What is the Shadow? Discovering the Darkness

We may be born whole and complete, but over the course of our lives we are taught to reject certain parts of our selves. From the time we are children, we begin to learn about what is right and what is wrong. We are told what emotions and behaviors to hide or suppress, and we are taught what is appropriate. Our actions and outlooks are continuously labeled and categorized, a line drawn between what is acceptable and what is not. This is how the Shadow begins to take shape.

The Dark Side of Human Nature

Within each of us, buried deeply, lies all of the dark, shameful parts of ourselves that we desperately try to keep hidden. Our shadows.

Coined by psychologist C.G. Jung, the term Shadow has come to mean the sum total of all the unpleasant, lower qualities of the self. These aspects are largely unconscious, and comprise the darker, unknown, hidden parts of our personality. 


Everyone carries a shadow, and the less it is embodied in the individual’s conscious life, the blacker and denser it is – C.G. Jung

We each carry a Shadow comprised of everything we (or society) deem evil, lesser, inferior, or shameful about ourselves. Referring to the Shadow as the long bag we drag behind us, Robert Bly explains how the Shadow is formed in this passage from A Little Book on the Human Shadow:


Let’s talk about the personal shadow first.  When we were one or two years old we had what we might visualize as a 360-degree personality.  Energy radiated out from all parts of our body and all parts of our psyche.  A child running is a living globe of energy.  We had a ball of energy, all right; but one day we noticed that our parents didn’t like certain parts of that ball.  They said things like: “Can’t you be still?” Or “It isn’t nice to try and kill your brother.”  Behind us we have an invisible bag, and the part of us our parents don’t like, we, to keep our parents’ love, put in the bag.  By the time we go to school our bag is quite large.  Then our teachers have their say: “Good children don’t get angry over such little things.”  So we take our anger and put it in the bag.  By the time my brother and I were twelve in Madison, Minnesota we were known as “the nice Bly boys.”  Our bags were already a mile long.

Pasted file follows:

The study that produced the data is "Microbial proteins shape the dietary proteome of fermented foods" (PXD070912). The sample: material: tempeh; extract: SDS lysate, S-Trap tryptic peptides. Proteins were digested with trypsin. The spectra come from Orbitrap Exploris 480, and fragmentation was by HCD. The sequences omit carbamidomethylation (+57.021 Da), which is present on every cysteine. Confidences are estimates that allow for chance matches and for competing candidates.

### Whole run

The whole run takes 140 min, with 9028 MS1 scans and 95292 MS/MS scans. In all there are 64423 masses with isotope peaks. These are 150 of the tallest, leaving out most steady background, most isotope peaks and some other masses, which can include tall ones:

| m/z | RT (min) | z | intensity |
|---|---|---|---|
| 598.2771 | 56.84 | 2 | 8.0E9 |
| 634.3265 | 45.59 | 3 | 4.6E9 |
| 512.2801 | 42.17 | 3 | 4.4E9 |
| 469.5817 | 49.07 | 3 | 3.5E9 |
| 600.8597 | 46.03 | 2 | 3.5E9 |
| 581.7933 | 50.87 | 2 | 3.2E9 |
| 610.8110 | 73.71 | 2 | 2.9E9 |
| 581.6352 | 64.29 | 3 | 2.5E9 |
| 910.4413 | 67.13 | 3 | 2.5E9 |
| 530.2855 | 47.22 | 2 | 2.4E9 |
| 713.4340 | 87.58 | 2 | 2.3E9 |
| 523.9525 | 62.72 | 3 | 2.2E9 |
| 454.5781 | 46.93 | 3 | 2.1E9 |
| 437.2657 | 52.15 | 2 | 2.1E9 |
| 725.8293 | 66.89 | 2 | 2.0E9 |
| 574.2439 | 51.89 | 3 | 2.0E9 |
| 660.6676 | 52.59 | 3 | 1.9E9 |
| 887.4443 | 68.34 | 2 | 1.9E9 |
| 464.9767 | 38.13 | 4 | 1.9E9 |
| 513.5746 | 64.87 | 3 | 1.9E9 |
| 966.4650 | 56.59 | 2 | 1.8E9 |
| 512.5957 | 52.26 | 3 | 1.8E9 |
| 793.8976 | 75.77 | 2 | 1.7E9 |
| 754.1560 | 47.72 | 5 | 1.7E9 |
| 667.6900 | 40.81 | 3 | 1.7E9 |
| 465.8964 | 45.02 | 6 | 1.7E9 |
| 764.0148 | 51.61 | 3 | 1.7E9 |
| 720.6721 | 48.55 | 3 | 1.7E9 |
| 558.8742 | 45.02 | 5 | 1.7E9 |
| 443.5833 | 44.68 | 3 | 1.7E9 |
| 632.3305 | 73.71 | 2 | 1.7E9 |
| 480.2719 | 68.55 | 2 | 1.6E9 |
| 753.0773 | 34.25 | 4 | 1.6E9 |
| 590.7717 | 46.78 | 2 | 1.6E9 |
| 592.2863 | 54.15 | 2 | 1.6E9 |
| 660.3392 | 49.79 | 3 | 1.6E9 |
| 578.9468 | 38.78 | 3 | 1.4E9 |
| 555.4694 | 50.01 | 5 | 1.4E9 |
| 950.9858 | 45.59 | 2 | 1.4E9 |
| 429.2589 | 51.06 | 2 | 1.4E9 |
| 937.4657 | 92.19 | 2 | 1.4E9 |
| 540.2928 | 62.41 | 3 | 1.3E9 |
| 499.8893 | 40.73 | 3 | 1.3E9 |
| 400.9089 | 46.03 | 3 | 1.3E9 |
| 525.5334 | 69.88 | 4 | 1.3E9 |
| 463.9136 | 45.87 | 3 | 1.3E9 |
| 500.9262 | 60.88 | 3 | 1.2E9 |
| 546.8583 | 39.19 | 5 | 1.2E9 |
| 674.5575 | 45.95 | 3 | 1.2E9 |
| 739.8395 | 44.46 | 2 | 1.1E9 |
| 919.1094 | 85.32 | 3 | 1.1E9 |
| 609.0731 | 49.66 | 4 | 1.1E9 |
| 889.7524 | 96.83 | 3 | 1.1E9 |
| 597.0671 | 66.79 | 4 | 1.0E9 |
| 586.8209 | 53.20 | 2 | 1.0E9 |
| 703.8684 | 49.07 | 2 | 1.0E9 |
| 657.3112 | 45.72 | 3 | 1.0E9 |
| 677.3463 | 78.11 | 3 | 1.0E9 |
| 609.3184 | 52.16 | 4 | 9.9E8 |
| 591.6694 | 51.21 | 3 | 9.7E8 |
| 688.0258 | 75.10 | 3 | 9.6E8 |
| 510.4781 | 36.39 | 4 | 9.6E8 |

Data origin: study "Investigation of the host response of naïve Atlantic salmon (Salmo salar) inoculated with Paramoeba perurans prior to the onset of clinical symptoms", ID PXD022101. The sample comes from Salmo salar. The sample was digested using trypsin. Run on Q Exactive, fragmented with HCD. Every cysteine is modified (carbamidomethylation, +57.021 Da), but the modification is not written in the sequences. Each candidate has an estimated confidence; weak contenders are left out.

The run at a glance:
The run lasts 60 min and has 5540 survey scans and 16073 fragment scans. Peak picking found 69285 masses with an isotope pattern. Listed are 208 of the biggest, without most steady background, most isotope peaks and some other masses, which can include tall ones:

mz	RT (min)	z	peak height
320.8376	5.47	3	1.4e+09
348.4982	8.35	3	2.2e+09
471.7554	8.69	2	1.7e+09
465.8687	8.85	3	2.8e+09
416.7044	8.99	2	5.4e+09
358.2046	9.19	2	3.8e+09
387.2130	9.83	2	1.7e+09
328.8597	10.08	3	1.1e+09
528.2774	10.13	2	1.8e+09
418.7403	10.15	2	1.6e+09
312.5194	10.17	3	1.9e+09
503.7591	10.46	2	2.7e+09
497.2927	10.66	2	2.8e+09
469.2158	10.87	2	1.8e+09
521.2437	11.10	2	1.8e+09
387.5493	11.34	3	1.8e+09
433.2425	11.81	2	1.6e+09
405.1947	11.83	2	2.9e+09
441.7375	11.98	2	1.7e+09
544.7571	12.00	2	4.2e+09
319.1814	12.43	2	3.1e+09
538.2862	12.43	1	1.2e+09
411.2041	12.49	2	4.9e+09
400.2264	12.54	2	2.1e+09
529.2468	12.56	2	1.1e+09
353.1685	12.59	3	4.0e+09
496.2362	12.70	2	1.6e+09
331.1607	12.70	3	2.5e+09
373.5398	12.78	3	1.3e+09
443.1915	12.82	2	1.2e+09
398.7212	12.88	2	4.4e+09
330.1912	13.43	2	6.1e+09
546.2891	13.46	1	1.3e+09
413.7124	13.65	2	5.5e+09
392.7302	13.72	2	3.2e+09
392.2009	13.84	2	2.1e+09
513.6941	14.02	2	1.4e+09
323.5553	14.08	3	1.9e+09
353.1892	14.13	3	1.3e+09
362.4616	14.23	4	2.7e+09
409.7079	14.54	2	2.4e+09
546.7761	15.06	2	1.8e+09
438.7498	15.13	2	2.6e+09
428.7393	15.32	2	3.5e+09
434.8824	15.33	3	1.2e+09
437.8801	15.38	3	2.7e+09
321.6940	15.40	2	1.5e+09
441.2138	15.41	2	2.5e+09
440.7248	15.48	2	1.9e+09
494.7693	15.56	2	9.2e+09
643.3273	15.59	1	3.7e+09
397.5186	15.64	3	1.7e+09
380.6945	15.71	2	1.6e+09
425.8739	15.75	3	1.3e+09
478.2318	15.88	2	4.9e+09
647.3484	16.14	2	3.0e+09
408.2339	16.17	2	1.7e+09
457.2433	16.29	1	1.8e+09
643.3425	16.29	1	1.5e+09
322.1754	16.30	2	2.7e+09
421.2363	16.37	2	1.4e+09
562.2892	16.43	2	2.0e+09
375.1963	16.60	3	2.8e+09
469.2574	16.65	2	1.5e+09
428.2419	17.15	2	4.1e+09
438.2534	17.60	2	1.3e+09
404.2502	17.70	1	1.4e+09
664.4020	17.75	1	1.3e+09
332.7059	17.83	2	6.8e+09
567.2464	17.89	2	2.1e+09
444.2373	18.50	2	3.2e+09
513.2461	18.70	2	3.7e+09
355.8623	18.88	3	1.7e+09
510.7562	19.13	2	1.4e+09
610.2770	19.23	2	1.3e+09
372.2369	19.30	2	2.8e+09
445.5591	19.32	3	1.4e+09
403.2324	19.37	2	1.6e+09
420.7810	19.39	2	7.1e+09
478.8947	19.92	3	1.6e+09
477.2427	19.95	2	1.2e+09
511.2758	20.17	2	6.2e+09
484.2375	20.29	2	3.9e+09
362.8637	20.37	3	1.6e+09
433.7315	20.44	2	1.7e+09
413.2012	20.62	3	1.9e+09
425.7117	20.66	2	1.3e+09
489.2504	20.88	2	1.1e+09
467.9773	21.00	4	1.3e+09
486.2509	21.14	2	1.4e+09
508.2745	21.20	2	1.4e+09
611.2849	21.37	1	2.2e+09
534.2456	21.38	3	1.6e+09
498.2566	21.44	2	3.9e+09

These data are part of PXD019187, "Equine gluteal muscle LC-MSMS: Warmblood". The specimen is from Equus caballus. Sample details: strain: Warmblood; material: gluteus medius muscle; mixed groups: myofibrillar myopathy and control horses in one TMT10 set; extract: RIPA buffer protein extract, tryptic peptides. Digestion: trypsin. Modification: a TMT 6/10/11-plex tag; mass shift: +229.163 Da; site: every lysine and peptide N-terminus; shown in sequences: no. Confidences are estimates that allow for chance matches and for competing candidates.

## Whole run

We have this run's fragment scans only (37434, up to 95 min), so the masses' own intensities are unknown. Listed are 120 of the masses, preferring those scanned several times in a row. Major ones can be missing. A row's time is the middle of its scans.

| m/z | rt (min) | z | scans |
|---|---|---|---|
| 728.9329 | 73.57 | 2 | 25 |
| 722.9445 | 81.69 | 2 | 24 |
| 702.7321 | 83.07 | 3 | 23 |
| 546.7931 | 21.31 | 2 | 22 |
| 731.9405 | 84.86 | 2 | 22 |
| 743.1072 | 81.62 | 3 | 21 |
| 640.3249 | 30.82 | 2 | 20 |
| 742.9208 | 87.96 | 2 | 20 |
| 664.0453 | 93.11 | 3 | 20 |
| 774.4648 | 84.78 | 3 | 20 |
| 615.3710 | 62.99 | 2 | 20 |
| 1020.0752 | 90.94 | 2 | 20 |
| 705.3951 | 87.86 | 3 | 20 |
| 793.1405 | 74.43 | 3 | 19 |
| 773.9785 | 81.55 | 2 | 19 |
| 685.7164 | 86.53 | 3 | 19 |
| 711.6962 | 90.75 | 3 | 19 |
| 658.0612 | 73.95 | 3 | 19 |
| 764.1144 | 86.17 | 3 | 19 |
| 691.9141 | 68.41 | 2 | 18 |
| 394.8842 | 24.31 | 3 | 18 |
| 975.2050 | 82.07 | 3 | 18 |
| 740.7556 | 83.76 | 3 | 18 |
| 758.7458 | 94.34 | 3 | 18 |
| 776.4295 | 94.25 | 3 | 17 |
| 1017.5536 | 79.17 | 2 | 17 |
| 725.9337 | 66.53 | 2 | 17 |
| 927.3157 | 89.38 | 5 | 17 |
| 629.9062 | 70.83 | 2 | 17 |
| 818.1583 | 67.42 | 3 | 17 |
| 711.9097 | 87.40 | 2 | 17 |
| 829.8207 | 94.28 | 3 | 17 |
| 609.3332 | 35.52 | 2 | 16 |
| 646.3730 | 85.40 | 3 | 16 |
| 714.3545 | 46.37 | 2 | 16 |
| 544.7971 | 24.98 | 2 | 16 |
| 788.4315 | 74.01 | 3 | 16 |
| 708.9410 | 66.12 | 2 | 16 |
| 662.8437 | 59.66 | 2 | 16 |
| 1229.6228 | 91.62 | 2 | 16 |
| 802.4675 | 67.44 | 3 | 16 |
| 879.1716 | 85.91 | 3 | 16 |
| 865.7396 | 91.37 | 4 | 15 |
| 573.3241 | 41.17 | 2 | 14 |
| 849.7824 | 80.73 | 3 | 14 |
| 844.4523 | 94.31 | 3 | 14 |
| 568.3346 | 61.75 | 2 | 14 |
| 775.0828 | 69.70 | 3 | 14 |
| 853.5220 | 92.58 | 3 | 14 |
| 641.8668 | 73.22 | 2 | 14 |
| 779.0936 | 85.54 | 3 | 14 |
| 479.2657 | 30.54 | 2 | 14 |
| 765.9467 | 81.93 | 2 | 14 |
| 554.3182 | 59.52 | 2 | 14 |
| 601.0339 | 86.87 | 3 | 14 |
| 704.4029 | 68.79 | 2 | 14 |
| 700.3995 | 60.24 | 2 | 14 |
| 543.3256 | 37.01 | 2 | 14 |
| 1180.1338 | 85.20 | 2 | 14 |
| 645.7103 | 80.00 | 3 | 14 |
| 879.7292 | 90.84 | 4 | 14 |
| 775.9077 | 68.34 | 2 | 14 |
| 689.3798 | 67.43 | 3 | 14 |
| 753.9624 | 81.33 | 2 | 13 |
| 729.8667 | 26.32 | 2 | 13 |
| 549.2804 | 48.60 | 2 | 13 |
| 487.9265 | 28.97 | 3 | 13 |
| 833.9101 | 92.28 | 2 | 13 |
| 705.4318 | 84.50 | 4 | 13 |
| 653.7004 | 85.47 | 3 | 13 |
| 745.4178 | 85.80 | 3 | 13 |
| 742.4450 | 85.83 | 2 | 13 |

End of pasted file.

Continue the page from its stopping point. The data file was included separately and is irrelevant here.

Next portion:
Then we do a lot of bag-stuffing in high school.  This time it’s no longer the evil grownups that pressure us, but people our own age.  So the student’s paranoia about grownups can be misplaced.  I lied all through high school automatically to try to be more like the basketball players.  Any part of myself that was a little slow went into the bag.  My sons are going through the process now; I watched my daughters, who were older, experience it.  I noticed with dismay how much they put into the bag, but there was nothing their mother or I could do about it.  Often my daughters seemed to make their decision on the issue of fashion and collective ideas of beauty, and they suffered as much damage from other girls as they did from men.

So I maintain that out of a round globe of energy the twenty-year-old ends up with a slice.  We’ll imagine a man who has a thin slice left-the rest is in the bag-and we’ll imagine that he meets a woman; let’s say they are both twenty-four.  She has a thin, elegant slice left.  They join each other in a ceremony, and this union of two slices is called marriage.  Even together the two do not make up one person!  Marriage when the bag is large entails loneliness during the honeymoon for that very reason.  Of course we all lie about it. “How is your honeymoon?” “Wonderful, how’s yours?”